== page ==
Back at home and the week ended on day 34 with me walking across the kitchen unaided, concentrating on not limping and not waddling. There was no pain in the left hip, just a feeling of tightness which might have been the swelling, or just the muscles beginning to stretch and move again.
The drugs also came to an end. This was a godsend for my digestive system, as anyone who’s been on iron tablets can testify. Let’s just say black was no longer the in colour.
The use of the other aids was also coming to an end. Cushions were returned to their rightful places, the toilet seat was consigned to a wardrobe, which meant it was only socks and shoes requiring assistance. And that was for one foot only.
The physio exercises (plank, one leg raise, standing on one leg) were still a bit tricky, but as each day went on they became easier.
Week 5: One crutch to none
This was a week of real progress. Well in hip replacement recovery terms anyway.
Actually I say that, but my physio was unimpressed by my walking style with one crutch, pointing out the skewed way my body compensated for the weak leg. “Stop waddling” was one instruction. “Think about how you walk” was another.
Further exercises were added to get me walking straight without a limp, and a recommendation to continue with one, if not two crutches occasionally, to ensure I remained straight and upright. A good tip is to watch yourself in a mirror. It’s amazing when you think you’re walking normally, you’re most definitely not. If you haven’t a convenient mirror and have a child that’s even better. They just say “walking weirdly there Dad”. Thanks all.
Back on the (exercise) bike
The physio also wasn’t impressed with my backside either, saying it needed a lot of strengthening. The swelling was going down but was still a noticeable size. Oh, for those glutes of iron I used to have. Not.
He did get me on an exercise bike though, which meant 5 weeks and two days after the hip replacement surgery I returned to the gym. Twenty minutes gentle cycling was enough, but it meant I had driven, walked and exercised all in one morning.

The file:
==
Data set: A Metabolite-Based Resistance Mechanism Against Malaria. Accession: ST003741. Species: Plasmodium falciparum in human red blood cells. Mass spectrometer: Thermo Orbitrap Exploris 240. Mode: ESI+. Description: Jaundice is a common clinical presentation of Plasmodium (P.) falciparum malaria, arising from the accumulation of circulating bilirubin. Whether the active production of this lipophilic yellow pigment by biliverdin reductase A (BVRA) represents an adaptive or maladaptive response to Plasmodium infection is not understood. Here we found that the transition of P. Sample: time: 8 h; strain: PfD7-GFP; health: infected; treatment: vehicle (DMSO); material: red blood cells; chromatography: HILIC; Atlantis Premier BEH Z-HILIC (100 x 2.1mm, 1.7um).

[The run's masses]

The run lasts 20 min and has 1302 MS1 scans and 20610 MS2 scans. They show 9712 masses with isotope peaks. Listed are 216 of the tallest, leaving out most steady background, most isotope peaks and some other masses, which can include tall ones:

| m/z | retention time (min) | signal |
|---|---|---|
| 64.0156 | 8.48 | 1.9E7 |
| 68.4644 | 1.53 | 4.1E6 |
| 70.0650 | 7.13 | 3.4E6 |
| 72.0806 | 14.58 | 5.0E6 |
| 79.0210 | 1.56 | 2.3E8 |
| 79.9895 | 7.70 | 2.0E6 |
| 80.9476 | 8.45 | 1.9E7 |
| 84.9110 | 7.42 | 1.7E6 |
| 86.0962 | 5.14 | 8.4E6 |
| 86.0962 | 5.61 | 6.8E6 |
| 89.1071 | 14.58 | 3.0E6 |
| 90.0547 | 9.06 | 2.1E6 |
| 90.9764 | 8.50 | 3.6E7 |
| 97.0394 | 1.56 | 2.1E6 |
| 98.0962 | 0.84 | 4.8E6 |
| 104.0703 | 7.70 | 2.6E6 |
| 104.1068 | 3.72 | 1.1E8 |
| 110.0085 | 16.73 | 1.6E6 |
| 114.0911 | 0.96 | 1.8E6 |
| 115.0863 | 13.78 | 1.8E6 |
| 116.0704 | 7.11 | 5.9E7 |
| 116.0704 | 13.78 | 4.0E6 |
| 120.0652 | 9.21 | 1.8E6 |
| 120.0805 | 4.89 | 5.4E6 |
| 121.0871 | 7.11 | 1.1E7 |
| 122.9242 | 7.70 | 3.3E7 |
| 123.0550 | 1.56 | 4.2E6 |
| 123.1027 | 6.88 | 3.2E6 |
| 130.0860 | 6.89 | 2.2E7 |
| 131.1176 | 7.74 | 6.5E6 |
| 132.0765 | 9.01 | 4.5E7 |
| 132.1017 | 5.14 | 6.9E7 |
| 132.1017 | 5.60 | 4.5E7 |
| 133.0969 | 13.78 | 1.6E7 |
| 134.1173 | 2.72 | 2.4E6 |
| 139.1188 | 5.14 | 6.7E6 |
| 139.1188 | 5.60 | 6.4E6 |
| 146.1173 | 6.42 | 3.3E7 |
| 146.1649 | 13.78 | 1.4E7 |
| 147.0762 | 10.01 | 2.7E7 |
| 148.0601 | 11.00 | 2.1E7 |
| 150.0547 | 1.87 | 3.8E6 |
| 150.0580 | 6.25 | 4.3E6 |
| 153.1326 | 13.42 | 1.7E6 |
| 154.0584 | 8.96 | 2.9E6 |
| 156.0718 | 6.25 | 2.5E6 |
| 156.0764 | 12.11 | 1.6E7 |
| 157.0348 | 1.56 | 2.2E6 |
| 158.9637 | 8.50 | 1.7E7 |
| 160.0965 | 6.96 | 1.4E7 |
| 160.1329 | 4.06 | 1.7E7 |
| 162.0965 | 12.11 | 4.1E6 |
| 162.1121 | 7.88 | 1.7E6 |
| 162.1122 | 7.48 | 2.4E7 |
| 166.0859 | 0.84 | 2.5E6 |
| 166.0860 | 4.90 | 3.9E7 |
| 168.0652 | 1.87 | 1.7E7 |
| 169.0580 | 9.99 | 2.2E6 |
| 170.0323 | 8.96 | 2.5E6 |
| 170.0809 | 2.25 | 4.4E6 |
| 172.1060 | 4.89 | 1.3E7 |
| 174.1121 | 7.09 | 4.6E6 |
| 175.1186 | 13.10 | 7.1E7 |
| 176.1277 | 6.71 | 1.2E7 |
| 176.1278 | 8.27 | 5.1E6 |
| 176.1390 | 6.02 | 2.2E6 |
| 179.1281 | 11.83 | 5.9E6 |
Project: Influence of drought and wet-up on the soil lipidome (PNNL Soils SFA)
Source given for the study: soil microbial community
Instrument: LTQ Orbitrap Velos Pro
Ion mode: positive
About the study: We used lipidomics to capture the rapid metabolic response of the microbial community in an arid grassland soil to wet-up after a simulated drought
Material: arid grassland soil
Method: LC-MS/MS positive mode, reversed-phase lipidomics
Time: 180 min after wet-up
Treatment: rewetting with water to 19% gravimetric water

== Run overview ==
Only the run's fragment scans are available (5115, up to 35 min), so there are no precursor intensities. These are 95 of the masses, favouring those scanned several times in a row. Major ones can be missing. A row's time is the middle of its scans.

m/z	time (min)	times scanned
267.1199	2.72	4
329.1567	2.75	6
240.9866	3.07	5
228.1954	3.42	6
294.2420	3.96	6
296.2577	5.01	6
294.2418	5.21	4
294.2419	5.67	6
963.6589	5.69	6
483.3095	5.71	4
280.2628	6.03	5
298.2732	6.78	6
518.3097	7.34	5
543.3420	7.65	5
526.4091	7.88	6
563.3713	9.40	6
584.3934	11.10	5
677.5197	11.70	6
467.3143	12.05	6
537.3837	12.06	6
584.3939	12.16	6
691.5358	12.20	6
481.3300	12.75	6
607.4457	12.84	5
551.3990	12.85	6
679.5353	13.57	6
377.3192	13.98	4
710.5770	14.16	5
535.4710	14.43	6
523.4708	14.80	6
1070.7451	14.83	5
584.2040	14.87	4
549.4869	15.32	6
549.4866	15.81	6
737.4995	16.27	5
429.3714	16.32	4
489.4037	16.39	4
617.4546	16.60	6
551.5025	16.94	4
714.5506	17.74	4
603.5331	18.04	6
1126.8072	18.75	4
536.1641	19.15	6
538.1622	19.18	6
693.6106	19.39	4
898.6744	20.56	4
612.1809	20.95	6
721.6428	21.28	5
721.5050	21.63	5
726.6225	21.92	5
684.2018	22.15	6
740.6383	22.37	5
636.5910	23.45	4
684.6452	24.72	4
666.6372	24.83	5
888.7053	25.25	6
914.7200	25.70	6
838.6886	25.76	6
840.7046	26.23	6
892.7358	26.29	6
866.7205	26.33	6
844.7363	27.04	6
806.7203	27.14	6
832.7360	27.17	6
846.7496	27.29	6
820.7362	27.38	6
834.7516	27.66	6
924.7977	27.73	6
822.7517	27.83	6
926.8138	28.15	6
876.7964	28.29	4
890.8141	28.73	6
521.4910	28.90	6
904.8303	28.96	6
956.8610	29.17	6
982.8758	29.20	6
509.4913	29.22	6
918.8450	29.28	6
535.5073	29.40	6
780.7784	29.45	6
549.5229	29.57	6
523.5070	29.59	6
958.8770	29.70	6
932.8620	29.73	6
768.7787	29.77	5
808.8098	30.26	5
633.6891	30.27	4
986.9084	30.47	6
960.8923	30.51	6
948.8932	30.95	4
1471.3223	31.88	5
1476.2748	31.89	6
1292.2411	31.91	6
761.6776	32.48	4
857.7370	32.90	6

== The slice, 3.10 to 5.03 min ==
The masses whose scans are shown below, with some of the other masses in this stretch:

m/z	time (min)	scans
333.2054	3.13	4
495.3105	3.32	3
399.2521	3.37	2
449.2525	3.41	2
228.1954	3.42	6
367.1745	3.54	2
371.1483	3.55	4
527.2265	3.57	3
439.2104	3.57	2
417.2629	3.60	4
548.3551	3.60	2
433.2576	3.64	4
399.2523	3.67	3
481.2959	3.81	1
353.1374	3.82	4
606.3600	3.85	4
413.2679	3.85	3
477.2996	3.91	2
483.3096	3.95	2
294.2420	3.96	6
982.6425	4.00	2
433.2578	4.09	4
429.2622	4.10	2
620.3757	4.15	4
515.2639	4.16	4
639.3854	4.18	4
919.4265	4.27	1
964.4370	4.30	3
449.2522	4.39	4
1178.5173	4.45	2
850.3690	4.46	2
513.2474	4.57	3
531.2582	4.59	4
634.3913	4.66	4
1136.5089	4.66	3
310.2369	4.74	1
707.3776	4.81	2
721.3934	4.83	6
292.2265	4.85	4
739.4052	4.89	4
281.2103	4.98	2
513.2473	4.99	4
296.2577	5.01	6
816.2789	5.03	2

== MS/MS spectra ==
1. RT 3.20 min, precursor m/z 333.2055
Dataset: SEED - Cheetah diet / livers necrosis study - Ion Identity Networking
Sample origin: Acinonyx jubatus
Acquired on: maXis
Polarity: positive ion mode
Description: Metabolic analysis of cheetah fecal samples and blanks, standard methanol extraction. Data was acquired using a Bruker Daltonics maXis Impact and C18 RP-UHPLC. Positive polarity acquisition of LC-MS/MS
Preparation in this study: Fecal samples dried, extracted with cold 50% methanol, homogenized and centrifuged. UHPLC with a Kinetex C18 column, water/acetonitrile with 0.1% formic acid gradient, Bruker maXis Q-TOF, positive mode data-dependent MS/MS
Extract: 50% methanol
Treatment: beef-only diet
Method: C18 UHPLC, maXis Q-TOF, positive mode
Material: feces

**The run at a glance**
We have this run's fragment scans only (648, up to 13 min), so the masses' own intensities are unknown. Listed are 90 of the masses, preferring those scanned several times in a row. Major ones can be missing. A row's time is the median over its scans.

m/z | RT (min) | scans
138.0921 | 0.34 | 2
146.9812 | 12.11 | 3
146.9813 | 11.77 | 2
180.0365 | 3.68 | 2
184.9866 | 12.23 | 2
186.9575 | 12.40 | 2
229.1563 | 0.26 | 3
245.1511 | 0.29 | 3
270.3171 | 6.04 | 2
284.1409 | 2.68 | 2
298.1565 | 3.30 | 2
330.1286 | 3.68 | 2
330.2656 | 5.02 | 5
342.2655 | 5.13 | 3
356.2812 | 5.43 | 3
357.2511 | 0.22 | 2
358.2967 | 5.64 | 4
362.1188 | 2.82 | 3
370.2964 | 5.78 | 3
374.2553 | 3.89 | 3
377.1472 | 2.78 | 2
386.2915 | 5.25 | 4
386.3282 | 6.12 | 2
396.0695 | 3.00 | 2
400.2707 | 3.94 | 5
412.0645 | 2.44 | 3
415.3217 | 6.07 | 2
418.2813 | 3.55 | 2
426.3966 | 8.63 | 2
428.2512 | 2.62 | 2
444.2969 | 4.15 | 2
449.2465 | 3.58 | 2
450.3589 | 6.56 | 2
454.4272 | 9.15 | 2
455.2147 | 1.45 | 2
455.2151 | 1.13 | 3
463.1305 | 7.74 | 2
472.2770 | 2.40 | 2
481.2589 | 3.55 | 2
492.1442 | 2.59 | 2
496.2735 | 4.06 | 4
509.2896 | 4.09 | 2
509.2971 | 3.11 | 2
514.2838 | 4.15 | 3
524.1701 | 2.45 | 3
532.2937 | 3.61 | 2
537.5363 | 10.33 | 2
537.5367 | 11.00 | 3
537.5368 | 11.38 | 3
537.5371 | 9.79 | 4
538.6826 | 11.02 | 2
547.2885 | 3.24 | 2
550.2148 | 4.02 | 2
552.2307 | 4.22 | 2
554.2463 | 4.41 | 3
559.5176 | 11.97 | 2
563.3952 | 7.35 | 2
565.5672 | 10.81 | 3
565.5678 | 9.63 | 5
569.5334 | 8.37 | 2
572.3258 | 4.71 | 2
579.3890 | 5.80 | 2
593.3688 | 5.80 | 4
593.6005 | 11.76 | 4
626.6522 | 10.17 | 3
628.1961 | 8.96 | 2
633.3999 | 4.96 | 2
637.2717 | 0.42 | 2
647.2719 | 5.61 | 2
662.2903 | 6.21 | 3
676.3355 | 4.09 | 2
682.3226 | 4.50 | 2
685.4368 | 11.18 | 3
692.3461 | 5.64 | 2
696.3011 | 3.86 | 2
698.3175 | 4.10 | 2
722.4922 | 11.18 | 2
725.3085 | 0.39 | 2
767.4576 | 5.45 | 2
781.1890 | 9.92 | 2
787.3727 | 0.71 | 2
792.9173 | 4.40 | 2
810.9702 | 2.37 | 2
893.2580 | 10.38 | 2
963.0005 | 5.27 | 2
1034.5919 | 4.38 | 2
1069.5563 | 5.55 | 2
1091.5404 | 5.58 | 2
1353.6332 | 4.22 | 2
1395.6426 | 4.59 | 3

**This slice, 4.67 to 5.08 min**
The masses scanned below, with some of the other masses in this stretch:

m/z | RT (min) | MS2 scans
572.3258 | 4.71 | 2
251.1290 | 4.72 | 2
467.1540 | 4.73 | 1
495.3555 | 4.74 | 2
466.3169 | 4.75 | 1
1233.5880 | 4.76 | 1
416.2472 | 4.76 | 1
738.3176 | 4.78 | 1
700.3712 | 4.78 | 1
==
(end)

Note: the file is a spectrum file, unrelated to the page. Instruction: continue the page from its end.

I also walked to the pub that evening with the one crutch. I had Guinness (or two) in a nod to keeping up an iron rich diet, and managed to get home without falling over. Something I had sometimes failed to achieve pre-operation, but that was nothing to do with my hip.
Day 38. Consultant visit and sign-off.
The consultant sign-off was brief and to the point.
Basically, “lay on the bed, flex, twist and hey presto you’re fixed”. Well, the joint was in place and unlikely to dislocate. Now it was case of getting confidence back and overcoming the muscle damage. Interestingly, the consultant’s view was that it was confidence that would be the biggest barrier. Having spent 6 weeks protecting the hip it’s difficult to accept that suddenly you can tie your shoelaces without breaking your newly installed hip joint.
With that I was signed-off. No problem returning to work or getting back to activity. He did say not to rush too much and keep the focus on posture and strength, with the side leg raises his favourite exercise.
In celebration I went off for another Guinness in the pub. The consultant thought my blood levels should be back to normal by now, so in reality it was more a celebratory beer than a healthy snack.
Day 40: Night out in London
This was a busy day, starting with going to a funeral. There I was the poster boy for hip operations among the older generation. I certainly wasn’t the odd one out. Most had a stick of some description and could feel my pain, had had the same operation and all had stories of operations and recovery similar to mine.
To avert the middle age angst, I then headed into town to watch a band at the Union Chapel with some friends. The Lounge Kittens did their thing, but I couldn’t do mine as standing for too long, and dancing were still too much of a stretch. I was offered disabled access, but thought that it was a bit of a cheek considering I was so young and fit.
Anyway, I managed to negotiate the tube and train get home, which was a great trial run for starting my new job on the Monday.
Over 9,000 steps, a bit of a bob to the music, and train travel. Great day. Apart from the funeral.
Week 6: Back to work. And limping along.